Probiotic bacteria are amazingly complex little chemical manufacturing plants. Their metabolic processes enable them to digest and ferment the fibers in foods, which results in the production of a wide range of health-regulating compounds that known as "postbiotic metabolites."
A PubMed search reveals that "postbiotics"8,9 and "postbiotic metabolites"10 are terms that are used with increasing frequency in the title of scientific studies. In The Mind-Gut Connection, respected author and microbiome scientist Emeran Mayer, MD, states that our bacteria utilize the information in their millions of genes to transform the food people eat into "hundreds of thousands of metabolites."
A pronounced shift is taking place in microbiome science. Until recently, a large portion of scientific research was devoted to isolating, identifying, and naming different species of bacteria. In the new frontier of microbiome science, much more emphasis is being focused on identifying the compounds that various strains of bacteria produce, learning to understand the health-regulating effects of these compounds, and discovering which strains of bacteria are more efficient at producing these health-regulating compounds.
Balance and Diversity: Critical Factors for Microbiome Health
Diversity refers to how many different strains of bacteria are present in the intestinal tract. Numerous human clinical trials report that a more diverse microbiome equates to better health.11,12 Scientists estimate that a healthy human microbiome contains approximately 1,000 different species of bacteria.13 On the other hand, low bacterial diversity in the intestinal tract can contribute to various diseases such as obesity14 and inflammatory bowel disease.15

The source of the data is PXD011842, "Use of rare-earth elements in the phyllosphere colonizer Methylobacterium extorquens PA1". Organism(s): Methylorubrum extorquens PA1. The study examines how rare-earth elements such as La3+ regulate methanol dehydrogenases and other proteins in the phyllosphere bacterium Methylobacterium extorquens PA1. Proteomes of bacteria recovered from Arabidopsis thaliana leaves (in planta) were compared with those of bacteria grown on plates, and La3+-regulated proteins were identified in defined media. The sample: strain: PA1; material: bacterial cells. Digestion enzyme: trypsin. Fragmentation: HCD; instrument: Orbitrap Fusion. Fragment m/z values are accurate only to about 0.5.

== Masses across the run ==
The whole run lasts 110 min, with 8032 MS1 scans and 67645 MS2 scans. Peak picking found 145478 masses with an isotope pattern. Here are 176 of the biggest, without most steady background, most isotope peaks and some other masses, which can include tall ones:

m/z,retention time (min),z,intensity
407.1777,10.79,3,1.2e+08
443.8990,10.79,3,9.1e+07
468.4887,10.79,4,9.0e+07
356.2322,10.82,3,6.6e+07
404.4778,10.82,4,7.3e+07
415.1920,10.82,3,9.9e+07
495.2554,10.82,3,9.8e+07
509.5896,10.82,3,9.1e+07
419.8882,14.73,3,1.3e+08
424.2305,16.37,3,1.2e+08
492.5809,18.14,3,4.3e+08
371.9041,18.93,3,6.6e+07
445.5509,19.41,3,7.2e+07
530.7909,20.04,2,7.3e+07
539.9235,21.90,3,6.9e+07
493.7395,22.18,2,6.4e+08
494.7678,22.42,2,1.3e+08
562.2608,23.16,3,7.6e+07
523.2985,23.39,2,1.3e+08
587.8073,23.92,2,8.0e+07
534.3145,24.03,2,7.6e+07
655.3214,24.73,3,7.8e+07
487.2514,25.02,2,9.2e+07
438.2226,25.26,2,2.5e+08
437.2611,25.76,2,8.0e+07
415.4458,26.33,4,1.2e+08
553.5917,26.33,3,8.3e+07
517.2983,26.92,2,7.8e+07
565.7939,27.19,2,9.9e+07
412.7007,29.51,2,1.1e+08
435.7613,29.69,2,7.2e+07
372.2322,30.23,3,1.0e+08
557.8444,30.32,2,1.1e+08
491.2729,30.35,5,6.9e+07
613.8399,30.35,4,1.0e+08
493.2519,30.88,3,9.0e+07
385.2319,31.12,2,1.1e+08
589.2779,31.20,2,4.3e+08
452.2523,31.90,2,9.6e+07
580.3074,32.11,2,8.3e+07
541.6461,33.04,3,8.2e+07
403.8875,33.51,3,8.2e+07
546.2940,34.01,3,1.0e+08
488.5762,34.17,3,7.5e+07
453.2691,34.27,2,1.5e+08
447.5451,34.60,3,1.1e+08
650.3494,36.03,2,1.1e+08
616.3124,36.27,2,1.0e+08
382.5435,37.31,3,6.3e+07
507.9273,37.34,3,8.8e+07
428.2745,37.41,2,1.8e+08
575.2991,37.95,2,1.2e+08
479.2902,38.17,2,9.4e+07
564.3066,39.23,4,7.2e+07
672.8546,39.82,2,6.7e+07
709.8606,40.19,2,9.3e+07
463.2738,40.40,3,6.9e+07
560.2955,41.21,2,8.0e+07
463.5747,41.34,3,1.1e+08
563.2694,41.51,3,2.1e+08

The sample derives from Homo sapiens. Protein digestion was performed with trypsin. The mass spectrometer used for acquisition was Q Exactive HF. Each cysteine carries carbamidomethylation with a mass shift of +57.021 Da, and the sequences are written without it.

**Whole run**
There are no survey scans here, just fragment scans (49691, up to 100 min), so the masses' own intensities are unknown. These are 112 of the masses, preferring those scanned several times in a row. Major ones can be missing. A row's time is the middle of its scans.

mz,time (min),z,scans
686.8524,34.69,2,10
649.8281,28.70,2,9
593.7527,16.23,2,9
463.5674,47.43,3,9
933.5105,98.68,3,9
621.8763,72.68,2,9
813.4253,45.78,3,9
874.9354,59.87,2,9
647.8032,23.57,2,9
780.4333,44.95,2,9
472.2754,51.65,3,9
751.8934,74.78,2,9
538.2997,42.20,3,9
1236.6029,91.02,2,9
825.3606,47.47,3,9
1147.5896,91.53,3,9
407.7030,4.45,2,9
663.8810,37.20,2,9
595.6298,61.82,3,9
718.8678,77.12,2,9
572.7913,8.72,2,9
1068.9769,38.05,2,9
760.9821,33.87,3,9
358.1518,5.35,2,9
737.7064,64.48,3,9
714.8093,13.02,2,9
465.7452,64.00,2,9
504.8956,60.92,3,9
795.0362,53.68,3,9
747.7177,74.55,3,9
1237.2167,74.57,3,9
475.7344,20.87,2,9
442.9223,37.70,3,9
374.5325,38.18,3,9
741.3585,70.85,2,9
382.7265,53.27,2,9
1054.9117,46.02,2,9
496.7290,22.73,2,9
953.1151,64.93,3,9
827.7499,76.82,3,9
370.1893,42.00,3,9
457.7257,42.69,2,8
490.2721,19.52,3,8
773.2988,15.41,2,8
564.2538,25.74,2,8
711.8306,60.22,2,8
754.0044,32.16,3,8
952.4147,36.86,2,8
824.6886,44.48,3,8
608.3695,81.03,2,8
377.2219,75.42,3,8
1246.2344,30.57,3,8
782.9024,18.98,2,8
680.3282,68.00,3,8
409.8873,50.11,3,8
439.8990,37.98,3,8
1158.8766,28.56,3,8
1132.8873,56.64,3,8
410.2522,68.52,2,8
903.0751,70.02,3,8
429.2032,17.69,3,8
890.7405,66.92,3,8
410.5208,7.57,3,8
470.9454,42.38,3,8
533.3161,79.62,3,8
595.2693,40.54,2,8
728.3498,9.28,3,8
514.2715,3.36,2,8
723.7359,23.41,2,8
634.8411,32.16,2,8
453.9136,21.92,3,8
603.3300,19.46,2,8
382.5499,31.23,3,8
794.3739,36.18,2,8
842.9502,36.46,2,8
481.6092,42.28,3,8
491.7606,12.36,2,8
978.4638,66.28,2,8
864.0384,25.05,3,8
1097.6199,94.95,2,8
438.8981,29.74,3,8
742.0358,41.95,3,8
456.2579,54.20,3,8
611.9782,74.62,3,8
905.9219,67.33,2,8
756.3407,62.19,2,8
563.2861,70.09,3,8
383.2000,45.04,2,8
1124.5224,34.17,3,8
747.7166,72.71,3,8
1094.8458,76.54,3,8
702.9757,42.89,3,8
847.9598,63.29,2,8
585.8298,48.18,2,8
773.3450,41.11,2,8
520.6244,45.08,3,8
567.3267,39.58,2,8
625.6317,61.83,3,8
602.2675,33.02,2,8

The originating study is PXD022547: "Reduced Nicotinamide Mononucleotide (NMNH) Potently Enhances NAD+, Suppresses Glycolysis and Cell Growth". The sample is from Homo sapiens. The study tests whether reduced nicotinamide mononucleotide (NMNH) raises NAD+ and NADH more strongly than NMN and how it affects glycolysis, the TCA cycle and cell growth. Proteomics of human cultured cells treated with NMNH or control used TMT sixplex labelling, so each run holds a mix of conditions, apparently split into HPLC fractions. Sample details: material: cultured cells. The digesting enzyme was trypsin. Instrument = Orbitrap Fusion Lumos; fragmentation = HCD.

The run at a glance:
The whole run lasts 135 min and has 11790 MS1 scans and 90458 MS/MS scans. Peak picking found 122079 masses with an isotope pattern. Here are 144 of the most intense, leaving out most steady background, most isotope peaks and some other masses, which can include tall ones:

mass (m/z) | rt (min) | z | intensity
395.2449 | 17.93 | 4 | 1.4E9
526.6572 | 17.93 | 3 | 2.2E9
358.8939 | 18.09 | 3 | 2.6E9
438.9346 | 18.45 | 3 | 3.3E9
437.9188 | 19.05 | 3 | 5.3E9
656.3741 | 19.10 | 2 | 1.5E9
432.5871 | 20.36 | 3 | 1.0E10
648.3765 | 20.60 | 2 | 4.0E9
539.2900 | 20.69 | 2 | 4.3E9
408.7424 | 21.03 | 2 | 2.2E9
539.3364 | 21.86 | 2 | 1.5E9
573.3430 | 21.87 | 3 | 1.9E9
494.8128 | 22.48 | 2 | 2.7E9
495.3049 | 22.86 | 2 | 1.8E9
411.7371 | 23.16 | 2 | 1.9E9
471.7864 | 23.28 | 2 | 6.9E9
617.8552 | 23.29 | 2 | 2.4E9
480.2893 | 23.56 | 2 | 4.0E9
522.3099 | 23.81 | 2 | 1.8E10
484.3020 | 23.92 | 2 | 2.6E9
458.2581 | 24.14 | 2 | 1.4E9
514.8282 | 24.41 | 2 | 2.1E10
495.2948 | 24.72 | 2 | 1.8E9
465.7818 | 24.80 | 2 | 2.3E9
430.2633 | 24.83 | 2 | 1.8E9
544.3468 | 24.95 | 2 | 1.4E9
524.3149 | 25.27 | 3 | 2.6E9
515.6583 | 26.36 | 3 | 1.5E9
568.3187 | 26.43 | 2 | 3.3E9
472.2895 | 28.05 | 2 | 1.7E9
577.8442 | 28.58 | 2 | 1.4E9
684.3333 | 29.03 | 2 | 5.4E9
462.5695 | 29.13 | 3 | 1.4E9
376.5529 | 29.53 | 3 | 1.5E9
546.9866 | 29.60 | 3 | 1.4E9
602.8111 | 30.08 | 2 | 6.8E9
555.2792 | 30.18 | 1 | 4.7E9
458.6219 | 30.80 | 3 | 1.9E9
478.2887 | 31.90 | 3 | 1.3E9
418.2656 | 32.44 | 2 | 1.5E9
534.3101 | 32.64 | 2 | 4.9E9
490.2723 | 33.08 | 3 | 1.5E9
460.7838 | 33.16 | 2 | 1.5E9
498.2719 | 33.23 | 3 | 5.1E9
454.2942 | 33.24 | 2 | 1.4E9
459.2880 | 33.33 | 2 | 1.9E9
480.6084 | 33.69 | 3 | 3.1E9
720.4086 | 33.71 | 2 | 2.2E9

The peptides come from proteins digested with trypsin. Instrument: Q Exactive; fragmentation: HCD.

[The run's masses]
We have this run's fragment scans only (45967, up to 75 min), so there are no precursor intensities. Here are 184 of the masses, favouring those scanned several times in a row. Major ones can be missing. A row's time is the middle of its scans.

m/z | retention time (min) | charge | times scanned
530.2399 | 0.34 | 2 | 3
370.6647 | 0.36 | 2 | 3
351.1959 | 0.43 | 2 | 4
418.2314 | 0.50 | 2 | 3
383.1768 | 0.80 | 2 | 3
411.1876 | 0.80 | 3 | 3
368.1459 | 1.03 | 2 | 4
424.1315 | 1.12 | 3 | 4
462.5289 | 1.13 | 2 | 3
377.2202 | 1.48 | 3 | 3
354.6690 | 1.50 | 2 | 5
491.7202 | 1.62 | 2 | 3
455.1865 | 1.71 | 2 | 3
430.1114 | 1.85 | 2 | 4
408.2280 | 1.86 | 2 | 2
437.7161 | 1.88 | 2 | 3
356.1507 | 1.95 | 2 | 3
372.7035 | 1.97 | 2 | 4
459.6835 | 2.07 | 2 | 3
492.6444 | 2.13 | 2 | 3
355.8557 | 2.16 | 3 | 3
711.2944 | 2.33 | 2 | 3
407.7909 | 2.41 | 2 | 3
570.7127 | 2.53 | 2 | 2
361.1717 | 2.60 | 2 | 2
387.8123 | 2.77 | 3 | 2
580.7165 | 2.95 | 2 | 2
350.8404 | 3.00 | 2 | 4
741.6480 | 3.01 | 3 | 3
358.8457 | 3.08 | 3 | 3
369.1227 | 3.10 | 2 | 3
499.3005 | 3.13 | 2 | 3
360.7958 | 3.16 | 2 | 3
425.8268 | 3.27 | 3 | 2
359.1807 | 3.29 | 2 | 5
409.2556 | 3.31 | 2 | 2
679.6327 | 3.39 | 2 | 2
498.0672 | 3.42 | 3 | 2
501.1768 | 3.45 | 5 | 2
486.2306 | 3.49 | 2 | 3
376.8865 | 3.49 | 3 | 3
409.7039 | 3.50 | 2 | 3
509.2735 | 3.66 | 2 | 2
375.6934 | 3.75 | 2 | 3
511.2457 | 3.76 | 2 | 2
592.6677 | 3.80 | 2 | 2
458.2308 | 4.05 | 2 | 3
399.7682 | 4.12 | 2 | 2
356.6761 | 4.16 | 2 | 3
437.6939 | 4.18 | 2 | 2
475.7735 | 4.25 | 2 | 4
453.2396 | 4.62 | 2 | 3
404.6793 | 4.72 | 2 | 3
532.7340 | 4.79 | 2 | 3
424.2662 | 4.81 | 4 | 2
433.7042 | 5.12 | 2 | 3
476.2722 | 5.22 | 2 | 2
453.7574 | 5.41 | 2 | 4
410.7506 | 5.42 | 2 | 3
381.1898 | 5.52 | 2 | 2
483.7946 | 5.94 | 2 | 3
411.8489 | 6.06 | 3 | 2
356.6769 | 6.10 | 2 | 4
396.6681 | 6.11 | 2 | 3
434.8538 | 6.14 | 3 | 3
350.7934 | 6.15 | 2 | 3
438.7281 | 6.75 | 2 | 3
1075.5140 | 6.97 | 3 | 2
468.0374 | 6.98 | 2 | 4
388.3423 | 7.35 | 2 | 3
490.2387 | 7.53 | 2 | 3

The Fiber Gap: America's #1 Nutritional Deficiency
Fiber is the required food for your probiotic bacteria. A recent article titled "The Fiber Gap and the Disappearing Gut Microbiome: Implications for Human Nutrition" discusses how low fiber diets are affecting people's microbiome and ultimately, their health. The authors of this study report that an alarming 90% of children and adults in America DO NOT consume the recommended amount of daily dietary fiber.16 Scientific studies provide convincing evidence that the microbiome is the very foundation of health.17,18 It is becoming alarmingly clear that the Standard American Diet, known as the SAD diet, is more than just SAD, it is killing people.19
It's not enough to only take probiotics, you must learn to feed your probiotic bacteria well. Non-digestible carbohydrates and fibers are the "food" that your probiotic bacteria require. Different species of probiotic bacteria thrive on different kinds of fibers that are present in different kinds of plant-based foods. Eating a more diverse fiber-rich diet is the way to develop and maintain a more diverse microbiome. If your probiotic bacteria are not supplied with a diverse, fiber-rich diet, they will not thrive and survive.
The quantity of fiber in the daily diet is not the only fiber issue. A diversity of fiber-rich foods is required to promote the growth of a diverse microbiome. How many different kinds of colored, fiber-rich fruits and vegetables are you feeding your probiotic bacteria today?
Many people now take probiotics, which is confirmed by the dramatic increase in sales within this category. In 2005, sales of probiotics in the United States was $764 million.20 In 2014, probiotic sales reached $1.41 billion, and from 2014 to 2017, sales nearly doubled to $2.14 billion.21 However, since the vast majority of Americans are not consuming high-fiber diets, it can be assumed that many people are not getting much benefit from the probiotics they are taking.
For an easy way to increase the diversity of fiber-rich foods in your daily diet, I suggest you watch my 8-minute YouTube video which teaches people how to save an enormous amount of time making salads that contain a wide variety of fiber-rich vegetables. Just Google: Ross Salad Buzz.